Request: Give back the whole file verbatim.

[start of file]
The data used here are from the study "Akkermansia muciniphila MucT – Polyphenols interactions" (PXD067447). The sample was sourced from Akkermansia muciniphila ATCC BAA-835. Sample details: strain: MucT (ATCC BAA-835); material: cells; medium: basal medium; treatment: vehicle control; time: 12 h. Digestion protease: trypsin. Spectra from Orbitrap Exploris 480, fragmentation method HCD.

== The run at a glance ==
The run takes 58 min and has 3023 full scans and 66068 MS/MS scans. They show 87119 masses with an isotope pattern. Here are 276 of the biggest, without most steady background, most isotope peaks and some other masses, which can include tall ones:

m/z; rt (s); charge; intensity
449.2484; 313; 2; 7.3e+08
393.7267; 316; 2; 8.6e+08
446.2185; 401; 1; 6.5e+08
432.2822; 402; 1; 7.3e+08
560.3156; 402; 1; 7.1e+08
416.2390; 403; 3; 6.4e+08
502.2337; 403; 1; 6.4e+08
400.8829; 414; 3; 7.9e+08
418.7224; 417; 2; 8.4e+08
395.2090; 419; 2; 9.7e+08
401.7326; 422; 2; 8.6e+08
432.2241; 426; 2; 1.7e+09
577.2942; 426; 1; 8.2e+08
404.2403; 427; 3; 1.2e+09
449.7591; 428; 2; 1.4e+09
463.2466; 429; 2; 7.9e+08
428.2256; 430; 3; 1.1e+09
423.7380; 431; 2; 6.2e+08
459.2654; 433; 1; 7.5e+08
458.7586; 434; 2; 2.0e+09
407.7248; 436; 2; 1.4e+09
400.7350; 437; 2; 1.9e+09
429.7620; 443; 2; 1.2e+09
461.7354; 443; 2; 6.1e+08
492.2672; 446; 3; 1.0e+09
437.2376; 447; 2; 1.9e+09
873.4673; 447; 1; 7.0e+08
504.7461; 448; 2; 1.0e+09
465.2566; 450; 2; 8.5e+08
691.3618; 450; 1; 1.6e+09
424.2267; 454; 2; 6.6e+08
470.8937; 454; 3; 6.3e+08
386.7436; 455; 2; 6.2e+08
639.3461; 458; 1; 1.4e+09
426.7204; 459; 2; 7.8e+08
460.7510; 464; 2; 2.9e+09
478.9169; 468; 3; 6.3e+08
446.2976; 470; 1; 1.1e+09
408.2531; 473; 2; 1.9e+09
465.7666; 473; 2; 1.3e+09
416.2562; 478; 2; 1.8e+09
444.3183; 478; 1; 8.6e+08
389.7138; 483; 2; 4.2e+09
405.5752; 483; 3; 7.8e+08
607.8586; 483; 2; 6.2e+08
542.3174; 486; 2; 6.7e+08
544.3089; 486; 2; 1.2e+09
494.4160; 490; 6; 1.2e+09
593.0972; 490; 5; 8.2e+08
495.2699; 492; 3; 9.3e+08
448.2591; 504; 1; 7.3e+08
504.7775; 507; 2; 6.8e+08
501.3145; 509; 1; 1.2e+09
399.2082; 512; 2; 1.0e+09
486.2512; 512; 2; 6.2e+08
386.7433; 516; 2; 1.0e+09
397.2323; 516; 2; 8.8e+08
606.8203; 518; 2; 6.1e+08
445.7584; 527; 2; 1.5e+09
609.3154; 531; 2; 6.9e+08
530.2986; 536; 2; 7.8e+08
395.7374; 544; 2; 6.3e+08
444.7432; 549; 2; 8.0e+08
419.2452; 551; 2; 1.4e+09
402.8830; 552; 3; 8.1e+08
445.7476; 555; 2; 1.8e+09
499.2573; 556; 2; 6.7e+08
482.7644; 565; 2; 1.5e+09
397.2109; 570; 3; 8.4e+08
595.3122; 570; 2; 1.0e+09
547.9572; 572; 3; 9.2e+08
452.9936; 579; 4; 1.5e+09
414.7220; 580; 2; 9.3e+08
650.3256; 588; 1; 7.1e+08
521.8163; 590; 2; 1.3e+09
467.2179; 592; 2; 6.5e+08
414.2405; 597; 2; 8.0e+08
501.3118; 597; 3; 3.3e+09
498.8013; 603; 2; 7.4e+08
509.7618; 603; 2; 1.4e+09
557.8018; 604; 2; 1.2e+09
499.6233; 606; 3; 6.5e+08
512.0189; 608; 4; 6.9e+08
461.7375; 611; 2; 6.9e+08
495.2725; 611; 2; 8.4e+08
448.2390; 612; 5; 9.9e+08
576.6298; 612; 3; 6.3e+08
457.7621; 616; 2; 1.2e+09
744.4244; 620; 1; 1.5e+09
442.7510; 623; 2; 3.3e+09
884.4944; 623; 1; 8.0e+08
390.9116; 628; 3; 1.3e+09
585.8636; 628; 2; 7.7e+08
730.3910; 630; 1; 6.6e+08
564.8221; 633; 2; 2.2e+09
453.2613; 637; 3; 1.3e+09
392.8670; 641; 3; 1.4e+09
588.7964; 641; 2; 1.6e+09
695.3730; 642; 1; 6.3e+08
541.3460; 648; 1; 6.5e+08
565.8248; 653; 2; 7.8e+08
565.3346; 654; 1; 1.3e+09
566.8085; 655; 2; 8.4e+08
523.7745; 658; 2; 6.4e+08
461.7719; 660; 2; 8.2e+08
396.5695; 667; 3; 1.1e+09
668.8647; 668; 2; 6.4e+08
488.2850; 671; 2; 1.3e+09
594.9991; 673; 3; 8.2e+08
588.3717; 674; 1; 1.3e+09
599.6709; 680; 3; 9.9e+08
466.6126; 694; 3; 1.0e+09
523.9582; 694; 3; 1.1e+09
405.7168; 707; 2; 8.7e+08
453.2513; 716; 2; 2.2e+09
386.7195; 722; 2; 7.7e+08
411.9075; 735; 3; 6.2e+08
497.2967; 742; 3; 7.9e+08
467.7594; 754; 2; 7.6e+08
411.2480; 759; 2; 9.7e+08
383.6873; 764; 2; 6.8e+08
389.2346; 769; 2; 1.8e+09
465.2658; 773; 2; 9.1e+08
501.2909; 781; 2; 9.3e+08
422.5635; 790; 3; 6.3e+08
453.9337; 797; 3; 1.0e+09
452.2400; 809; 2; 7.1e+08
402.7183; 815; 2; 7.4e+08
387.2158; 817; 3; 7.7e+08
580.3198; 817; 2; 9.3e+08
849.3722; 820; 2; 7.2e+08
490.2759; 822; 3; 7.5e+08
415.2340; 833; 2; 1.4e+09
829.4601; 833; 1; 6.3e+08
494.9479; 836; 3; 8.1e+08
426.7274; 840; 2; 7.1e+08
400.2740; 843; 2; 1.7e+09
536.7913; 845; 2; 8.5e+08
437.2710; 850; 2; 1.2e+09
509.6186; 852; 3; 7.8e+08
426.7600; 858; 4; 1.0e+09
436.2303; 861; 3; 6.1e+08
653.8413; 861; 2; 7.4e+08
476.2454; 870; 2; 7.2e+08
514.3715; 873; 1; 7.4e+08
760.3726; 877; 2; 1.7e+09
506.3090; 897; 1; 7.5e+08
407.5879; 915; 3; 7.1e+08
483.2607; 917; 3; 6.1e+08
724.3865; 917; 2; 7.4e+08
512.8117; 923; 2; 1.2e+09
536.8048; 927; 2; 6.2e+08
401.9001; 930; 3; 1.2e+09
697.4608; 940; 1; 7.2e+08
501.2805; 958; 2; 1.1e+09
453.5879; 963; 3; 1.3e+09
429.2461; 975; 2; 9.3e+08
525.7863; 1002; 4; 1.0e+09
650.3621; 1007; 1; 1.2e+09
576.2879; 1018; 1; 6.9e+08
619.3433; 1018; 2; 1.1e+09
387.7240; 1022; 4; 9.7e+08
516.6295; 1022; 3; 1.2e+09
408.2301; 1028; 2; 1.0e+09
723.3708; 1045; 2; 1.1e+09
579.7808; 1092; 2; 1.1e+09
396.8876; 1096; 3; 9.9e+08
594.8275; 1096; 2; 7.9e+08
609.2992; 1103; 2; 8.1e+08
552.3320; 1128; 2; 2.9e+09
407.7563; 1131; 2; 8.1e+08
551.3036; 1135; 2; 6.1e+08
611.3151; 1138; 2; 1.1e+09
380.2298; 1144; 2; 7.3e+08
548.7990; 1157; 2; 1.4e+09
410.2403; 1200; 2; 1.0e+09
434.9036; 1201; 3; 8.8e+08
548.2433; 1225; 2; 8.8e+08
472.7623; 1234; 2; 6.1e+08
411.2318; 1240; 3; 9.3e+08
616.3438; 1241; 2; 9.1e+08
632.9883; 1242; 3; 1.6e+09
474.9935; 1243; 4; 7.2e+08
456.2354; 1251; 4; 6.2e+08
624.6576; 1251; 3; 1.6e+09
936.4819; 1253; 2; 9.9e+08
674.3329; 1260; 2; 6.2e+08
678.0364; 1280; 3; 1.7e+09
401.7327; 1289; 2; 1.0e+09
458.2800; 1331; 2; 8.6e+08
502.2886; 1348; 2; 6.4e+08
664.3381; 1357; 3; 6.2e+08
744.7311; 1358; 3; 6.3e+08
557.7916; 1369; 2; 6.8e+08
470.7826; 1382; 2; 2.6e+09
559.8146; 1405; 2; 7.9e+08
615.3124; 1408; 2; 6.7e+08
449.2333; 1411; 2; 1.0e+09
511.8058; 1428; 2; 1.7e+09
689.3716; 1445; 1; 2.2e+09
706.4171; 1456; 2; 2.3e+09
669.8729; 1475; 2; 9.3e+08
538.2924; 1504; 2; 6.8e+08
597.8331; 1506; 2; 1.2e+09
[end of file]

The data used here are from the study "Akkermansia muciniphila MucT – Polyphenols interactions" (PXD067447). The sample was sourced from Akkermansia muciniphila ATCC BAA-835. Sample details: strain: MucT (ATCC BAA-835); material: cells; medium: basal medium; treatment: vehicle control; time: 12 h. Digestion protease: trypsin. Spectra from Orbitrap Exploris 480, fragmentation method HCD.

== The run at a glance ==
The run takes 58 min and has 3023 full scans and 66068 MS/MS scans. They show 87119 masses with an isotope pattern. Here are 276 of the biggest, without most steady background, most isotope peaks and some other masses, which can include tall ones:

m/z; rt (s); charge; intensity
449.2484; 313; 2; 7.3e+08
393.7267; 316; 2; 8.6e+08
446.2185; 401; 1; 6.5e+08
432.2822; 402; 1; 7.3e+08
560.3156; 402; 1; 7.1e+08
416.2390; 403; 3; 6.4e+08
502.2337; 403; 1; 6.4e+08
400.8829; 414; 3; 7.9e+08
418.7224; 417; 2; 8.4e+08
395.2090; 419; 2; 9.7e+08
401.7326; 422; 2; 8.6e+08
432.2241; 426; 2; 1.7e+09
577.2942; 426; 1; 8.2e+08
404.2403; 427; 3; 1.2e+09
449.7591; 428; 2; 1.4e+09
463.2466; 429; 2; 7.9e+08
428.2256; 430; 3; 1.1e+09
423.7380; 431; 2; 6.2e+08
459.2654; 433; 1; 7.5e+08
458.7586; 434; 2; 2.0e+09
407.7248; 436; 2; 1.4e+09
400.7350; 437; 2; 1.9e+09
429.7620; 443; 2; 1.2e+09
461.7354; 443; 2; 6.1e+08
492.2672; 446; 3; 1.0e+09
437.2376; 447; 2; 1.9e+09
873.4673; 447; 1; 7.0e+08
504.7461; 448; 2; 1.0e+09
465.2566; 450; 2; 8.5e+08
691.3618; 450; 1; 1.6e+09
424.2267; 454; 2; 6.6e+08
470.8937; 454; 3; 6.3e+08
386.7436; 455; 2; 6.2e+08
639.3461; 458; 1; 1.4e+09
426.7204; 459; 2; 7.8e+08
460.7510; 464; 2; 2.9e+09
478.9169; 468; 3; 6.3e+08
446.2976; 470; 1; 1.1e+09
408.2531; 473; 2; 1.9e+09
465.7666; 473; 2; 1.3e+09
416.2562; 478; 2; 1.8e+09
444.3183; 478; 1; 8.6e+08
389.7138; 483; 2; 4.2e+09
405.5752; 483; 3; 7.8e+08
607.8586; 483; 2; 6.2e+08
542.3174; 486; 2; 6.7e+08
544.3089; 486; 2; 1.2e+09
494.4160; 490; 6; 1.2e+09
593.0972; 490; 5; 8.2e+08
495.2699; 492; 3; 9.3e+08
448.2591; 504; 1; 7.3e+08
504.7775; 507; 2; 6.8e+08
501.3145; 509; 1; 1.2e+09
399.2082; 512; 2; 1.0e+09
486.2512; 512; 2; 6.2e+08
386.7433; 516; 2; 1.0e+09
397.2323; 516; 2; 8.8e+08
606.8203; 518; 2; 6.1e+08
445.7584; 527; 2; 1.5e+09
609.3154; 531; 2; 6.9e+08
530.2986; 536; 2; 7.8e+08
395.7374; 544; 2; 6.3e+08
444.7432; 549; 2; 8.0e+08
419.2452; 551; 2; 1.4e+09
402.8830; 552; 3; 8.1e+08
445.7476; 555; 2; 1.8e+09
499.2573; 556; 2; 6.7e+08
482.7644; 565; 2; 1.5e+09
397.2109; 570; 3; 8.4e+08
595.3122; 570; 2; 1.0e+09
547.9572; 572; 3; 9.2e+08
452.9936; 579; 4; 1.5e+09
414.7220; 580; 2; 9.3e+08
650.3256; 588; 1; 7.1e+08
521.8163; 590; 2; 1.3e+09
467.2179; 592; 2; 6.5e+08
414.2405; 597; 2; 8.0e+08
501.3118; 597; 3; 3.3e+09
498.8013; 603; 2; 7.4e+08
509.7618; 603; 2; 1.4e+09
557.8018; 604; 2; 1.2e+09
499.6233; 606; 3; 6.5e+08
512.0189; 608; 4; 6.9e+08
461.7375; 611; 2; 6.9e+08
495.2725; 611; 2; 8.4e+08
448.2390; 612; 5; 9.9e+08
576.6298; 612; 3; 6.3e+08
457.7621; 616; 2; 1.2e+09
744.4244; 620; 1; 1.5e+09
442.7510; 623; 2; 3.3e+09
884.4944; 623; 1; 8.0e+08
390.9116; 628; 3; 1.3e+09
585.8636; 628; 2; 7.7e+08
730.3910; 630; 1; 6.6e+08
564.8221; 633; 2; 2.2e+09
453.2613; 637; 3; 1.3e+09
392.8670; 641; 3; 1.4e+09
588.7964; 641; 2; 1.6e+09
695.3730; 642; 1; 6.3e+08
541.3460; 648; 1; 6.5e+08
565.8248; 653; 2; 7.8e+08
565.3346; 654; 1; 1.3e+09
566.8085; 655; 2; 8.4e+08
523.7745; 658; 2; 6.4e+08
461.7719; 660; 2; 8.2e+08
396.5695; 667; 3; 1.1e+09
668.8647; 668; 2; 6.4e+08
488.2850; 671; 2; 1.3e+09
594.9991; 673; 3; 8.2e+08
588.3717; 674; 1; 1.3e+09
599.6709; 680; 3; 9.9e+08
466.6126; 694; 3; 1.0e+09
523.9582; 694; 3; 1.1e+09
405.7168; 707; 2; 8.7e+08
453.2513; 716; 2; 2.2e+09
386.7195; 722; 2; 7.7e+08
411.9075; 735; 3; 6.2e+08
497.2967; 742; 3; 7.9e+08
467.7594; 754; 2; 7.6e+08
411.2480; 759; 2; 9.7e+08
383.6873; 764; 2; 6.8e+08
389.2346; 769; 2; 1.8e+09
465.2658; 773; 2; 9.1e+08
501.2909; 781; 2; 9.3e+08
422.5635; 790; 3; 6.3e+08
453.9337; 797; 3; 1.0e+09
452.2400; 809; 2; 7.1e+08
402.7183; 815; 2; 7.4e+08
387.2158; 817; 3; 7.7e+08
580.3198; 817; 2; 9.3e+08
849.3722; 820; 2; 7.2e+08
490.2759; 822; 3; 7.5e+08
415.2340; 833; 2; 1.4e+09
829.4601; 833; 1; 6.3e+08
494.9479; 836; 3; 8.1e+08
426.7274; 840; 2; 7.1e+08
400.2740; 843; 2; 1.7e+09
536.7913; 845; 2; 8.5e+08
437.2710; 850; 2; 1.2e+09
509.6186; 852; 3; 7.8e+08
426.7600; 858; 4; 1.0e+09
436.2303; 861; 3; 6.1e+08
653.8413; 861; 2; 7.4e+08
476.2454; 870; 2; 7.2e+08
514.3715; 873; 1; 7.4e+08
760.3726; 877; 2; 1.7e+09
506.3090; 897; 1; 7.5e+08
407.5879; 915; 3; 7.1e+08
483.2607; 917; 3; 6.1e+08
724.3865; 917; 2; 7.4e+08
512.8117; 923; 2; 1.2e+09
536.8048; 927; 2; 6.2e+08
401.9001; 930; 3; 1.2e+09
697.4608; 940; 1; 7.2e+08
501.2805; 958; 2; 1.1e+09
453.5879; 963; 3; 1.3e+09
429.2461; 975; 2; 9.3e+08
525.7863; 1002; 4; 1.0e+09
650.3621; 1007; 1; 1.2e+09
576.2879; 1018; 1; 6.9e+08
619.3433; 1018; 2; 1.1e+09
387.7240; 1022; 4; 9.7e+08
516.6295; 1022; 3; 1.2e+09
408.2301; 1028; 2; 1.0e+09
723.3708; 1045; 2; 1.1e+09
579.7808; 1092; 2; 1.1e+09
396.8876; 1096; 3; 9.9e+08
594.8275; 1096; 2; 7.9e+08
609.2992; 1103; 2; 8.1e+08
552.3320; 1128; 2; 2.9e+09
407.7563; 1131; 2; 8.1e+08
551.3036; 1135; 2; 6.1e+08
611.3151; 1138; 2; 1.1e+09
380.2298; 1144; 2; 7.3e+08
548.7990; 1157; 2; 1.4e+09
410.2403; 1200; 2; 1.0e+09
434.9036; 1201; 3; 8.8e+08
548.2433; 1225; 2; 8.8e+08
472.7623; 1234; 2; 6.1e+08
411.2318; 1240; 3; 9.3e+08
616.3438; 1241; 2; 9.1e+08
632.9883; 1242; 3; 1.6e+09
474.9935; 1243; 4; 7.2e+08
456.2354; 1251; 4; 6.2e+08
624.6576; 1251; 3; 1.6e+09
936.4819; 1253; 2; 9.9e+08
674.3329; 1260; 2; 6.2e+08
678.0364; 1280; 3; 1.7e+09
401.7327; 1289; 2; 1.0e+09
458.2800; 1331; 2; 8.6e+08
502.2886; 1348; 2; 6.4e+08
664.3381; 1357; 3; 6.2e+08
744.7311; 1358; 3; 6.3e+08
557.7916; 1369; 2; 6.8e+08
470.7826; 1382; 2; 2.6e+09
559.8146; 1405; 2; 7.9e+08
615.3124; 1408; 2; 6.7e+08
449.2333; 1411; 2; 1.0e+09
511.8058; 1428; 2; 1.7e+09
689.3716; 1445; 1; 2.2e+09
706.4171; 1456; 2; 2.3e+09
669.8729; 1475; 2; 9.3e+08
538.2924; 1504; 2; 6.8e+08
597.8331; 1506; 2; 1.2e+09